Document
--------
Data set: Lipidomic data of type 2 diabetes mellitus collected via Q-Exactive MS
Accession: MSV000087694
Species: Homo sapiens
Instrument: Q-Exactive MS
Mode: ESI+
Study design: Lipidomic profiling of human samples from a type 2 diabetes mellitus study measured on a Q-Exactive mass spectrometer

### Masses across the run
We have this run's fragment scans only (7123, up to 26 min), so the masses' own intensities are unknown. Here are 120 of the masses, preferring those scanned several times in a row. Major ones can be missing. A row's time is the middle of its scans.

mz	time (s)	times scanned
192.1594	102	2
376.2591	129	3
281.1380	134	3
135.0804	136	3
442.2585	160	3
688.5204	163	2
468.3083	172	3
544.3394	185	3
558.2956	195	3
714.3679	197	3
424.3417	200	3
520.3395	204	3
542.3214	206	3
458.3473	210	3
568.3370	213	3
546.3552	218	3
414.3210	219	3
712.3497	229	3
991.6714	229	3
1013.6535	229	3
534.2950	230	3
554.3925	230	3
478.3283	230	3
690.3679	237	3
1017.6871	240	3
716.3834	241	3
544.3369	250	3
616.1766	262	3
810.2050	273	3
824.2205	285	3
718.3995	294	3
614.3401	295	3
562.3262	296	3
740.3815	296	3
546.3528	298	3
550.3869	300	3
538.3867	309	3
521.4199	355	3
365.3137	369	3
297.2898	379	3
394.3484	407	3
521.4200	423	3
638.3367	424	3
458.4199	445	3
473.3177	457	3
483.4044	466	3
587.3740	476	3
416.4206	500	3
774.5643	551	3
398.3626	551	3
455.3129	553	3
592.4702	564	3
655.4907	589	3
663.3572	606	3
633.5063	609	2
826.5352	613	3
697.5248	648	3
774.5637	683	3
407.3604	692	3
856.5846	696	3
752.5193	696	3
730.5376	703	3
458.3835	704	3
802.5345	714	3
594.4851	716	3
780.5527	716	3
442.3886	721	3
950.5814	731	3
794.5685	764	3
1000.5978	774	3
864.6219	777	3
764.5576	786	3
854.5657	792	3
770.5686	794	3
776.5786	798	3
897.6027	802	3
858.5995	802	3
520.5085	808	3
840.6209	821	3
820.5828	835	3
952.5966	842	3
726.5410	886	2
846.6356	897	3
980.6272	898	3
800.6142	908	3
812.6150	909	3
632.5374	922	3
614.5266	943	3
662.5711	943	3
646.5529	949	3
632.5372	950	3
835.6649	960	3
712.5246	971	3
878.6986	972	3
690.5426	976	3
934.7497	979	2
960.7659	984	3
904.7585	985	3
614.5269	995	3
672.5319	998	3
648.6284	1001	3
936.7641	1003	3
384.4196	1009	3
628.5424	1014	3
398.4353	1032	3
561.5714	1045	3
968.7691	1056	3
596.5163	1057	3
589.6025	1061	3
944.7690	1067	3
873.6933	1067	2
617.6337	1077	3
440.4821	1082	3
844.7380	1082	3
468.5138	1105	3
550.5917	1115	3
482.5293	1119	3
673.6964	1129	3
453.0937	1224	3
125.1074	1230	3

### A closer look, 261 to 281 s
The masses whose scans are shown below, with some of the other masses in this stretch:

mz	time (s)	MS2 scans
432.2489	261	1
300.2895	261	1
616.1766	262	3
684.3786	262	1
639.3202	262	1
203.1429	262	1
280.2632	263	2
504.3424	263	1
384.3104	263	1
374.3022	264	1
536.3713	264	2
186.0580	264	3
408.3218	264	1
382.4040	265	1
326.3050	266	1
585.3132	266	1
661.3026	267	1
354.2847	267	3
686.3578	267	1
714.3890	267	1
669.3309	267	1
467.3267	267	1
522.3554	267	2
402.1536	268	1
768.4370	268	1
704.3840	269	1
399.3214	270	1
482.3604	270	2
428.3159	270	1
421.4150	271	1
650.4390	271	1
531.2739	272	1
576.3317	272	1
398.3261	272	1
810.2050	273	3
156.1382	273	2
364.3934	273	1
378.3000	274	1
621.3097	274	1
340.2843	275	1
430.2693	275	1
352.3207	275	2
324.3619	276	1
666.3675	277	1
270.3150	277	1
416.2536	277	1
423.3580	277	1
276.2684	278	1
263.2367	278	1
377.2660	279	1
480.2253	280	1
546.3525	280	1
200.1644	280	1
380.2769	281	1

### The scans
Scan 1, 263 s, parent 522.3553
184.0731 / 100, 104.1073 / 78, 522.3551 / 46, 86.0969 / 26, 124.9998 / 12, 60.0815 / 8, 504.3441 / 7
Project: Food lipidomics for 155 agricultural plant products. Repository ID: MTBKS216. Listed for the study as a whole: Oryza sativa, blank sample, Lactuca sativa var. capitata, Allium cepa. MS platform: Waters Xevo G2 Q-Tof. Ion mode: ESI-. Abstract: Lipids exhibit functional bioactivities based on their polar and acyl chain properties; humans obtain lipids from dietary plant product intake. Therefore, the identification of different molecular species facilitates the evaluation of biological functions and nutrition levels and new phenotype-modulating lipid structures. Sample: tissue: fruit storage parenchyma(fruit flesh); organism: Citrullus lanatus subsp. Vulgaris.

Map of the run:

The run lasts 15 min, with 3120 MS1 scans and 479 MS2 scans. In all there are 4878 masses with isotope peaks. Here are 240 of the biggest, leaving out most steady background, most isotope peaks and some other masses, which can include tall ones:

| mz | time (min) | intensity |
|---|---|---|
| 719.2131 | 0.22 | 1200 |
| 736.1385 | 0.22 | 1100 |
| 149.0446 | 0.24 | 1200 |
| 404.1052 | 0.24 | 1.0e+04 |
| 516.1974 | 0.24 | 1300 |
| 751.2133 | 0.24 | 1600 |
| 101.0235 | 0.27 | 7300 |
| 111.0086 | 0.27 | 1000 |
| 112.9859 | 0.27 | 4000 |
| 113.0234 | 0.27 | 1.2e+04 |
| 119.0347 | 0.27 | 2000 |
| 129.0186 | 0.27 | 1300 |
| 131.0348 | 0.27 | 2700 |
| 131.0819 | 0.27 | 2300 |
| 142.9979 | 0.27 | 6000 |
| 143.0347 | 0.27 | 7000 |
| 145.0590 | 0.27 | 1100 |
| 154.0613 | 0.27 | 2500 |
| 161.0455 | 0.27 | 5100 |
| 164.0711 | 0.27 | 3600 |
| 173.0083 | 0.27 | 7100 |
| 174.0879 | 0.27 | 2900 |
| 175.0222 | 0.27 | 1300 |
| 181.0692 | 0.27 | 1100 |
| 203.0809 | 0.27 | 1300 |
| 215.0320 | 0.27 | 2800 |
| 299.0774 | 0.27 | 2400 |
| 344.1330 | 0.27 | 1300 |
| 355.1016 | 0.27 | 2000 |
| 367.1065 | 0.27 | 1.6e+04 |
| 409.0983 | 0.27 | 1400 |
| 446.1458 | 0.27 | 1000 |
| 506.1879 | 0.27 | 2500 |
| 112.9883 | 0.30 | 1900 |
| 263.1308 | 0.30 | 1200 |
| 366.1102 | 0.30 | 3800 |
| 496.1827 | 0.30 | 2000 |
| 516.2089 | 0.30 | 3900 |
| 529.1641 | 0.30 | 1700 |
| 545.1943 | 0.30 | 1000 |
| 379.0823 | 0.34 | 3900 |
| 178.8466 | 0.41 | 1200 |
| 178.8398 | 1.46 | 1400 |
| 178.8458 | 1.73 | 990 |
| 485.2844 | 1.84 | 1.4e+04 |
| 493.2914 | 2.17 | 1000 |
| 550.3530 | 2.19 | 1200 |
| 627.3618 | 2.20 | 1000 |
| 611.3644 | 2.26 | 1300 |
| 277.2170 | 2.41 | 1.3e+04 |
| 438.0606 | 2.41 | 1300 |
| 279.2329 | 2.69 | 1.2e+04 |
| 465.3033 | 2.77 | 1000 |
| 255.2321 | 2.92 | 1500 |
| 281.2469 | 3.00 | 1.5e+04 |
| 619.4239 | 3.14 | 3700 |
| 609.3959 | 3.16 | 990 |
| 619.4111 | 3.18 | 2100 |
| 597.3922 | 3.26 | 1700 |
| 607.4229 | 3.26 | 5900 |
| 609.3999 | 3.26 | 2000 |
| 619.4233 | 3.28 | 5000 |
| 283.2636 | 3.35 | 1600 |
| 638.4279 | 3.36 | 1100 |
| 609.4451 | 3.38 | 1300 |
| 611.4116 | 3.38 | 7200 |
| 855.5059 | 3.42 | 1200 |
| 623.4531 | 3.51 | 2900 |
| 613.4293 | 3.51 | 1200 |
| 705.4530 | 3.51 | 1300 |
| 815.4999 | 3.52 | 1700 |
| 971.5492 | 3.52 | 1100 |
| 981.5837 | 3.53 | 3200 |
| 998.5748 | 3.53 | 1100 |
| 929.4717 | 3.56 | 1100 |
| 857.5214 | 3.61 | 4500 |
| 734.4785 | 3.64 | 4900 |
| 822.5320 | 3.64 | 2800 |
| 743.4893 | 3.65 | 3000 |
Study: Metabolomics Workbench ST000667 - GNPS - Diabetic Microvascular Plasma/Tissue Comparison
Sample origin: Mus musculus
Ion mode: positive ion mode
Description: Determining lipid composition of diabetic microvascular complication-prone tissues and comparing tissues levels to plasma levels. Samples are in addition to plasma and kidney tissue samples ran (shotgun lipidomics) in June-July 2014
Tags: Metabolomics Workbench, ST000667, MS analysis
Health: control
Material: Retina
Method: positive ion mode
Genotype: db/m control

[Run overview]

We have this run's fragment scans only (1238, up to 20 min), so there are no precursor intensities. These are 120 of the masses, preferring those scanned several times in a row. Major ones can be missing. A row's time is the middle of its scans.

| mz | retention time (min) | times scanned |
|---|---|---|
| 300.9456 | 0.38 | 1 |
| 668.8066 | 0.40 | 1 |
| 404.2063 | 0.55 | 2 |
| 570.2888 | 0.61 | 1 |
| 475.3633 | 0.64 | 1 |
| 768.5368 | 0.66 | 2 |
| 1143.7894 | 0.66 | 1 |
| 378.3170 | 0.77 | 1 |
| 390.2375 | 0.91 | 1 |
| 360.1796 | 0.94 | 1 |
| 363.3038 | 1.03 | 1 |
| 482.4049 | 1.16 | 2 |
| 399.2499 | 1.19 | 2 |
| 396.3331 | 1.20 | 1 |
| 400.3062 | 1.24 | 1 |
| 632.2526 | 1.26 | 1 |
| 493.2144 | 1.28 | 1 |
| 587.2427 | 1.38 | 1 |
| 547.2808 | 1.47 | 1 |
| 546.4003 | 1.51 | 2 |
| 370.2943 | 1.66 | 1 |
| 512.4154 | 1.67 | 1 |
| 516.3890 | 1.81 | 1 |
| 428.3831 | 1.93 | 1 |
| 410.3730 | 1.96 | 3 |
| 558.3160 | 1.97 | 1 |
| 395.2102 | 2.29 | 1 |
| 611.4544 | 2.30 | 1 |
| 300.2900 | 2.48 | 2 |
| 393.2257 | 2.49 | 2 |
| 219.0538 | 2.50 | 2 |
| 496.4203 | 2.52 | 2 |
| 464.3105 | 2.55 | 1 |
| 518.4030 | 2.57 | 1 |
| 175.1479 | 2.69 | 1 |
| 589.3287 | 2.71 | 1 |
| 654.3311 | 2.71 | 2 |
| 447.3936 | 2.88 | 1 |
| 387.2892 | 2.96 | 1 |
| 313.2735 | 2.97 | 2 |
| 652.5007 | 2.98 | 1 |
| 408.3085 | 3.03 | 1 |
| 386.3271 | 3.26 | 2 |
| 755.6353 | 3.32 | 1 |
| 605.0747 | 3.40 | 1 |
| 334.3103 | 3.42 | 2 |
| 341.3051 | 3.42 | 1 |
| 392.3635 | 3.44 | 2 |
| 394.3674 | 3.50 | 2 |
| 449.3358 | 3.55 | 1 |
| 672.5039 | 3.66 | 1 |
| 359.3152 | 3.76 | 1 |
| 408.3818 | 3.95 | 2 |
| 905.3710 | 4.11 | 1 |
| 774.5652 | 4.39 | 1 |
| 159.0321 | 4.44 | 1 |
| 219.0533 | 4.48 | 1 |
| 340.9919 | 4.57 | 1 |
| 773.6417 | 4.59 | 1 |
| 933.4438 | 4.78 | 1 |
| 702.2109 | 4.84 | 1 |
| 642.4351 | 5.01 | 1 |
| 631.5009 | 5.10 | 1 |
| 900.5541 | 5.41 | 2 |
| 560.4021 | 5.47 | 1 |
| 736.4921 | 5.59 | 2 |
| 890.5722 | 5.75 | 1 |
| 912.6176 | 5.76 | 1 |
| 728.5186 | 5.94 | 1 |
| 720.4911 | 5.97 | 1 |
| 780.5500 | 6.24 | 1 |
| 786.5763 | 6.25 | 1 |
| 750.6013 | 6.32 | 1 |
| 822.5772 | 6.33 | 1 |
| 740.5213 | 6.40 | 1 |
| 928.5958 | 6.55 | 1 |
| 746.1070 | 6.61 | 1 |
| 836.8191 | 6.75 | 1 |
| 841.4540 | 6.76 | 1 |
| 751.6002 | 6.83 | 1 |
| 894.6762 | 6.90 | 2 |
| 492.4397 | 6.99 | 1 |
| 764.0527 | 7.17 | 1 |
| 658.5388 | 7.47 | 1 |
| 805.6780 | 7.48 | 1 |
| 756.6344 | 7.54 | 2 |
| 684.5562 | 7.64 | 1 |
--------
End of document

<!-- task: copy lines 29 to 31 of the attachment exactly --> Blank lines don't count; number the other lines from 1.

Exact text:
1013.6535	229	3
534.2950	230	3
554.3925	230	3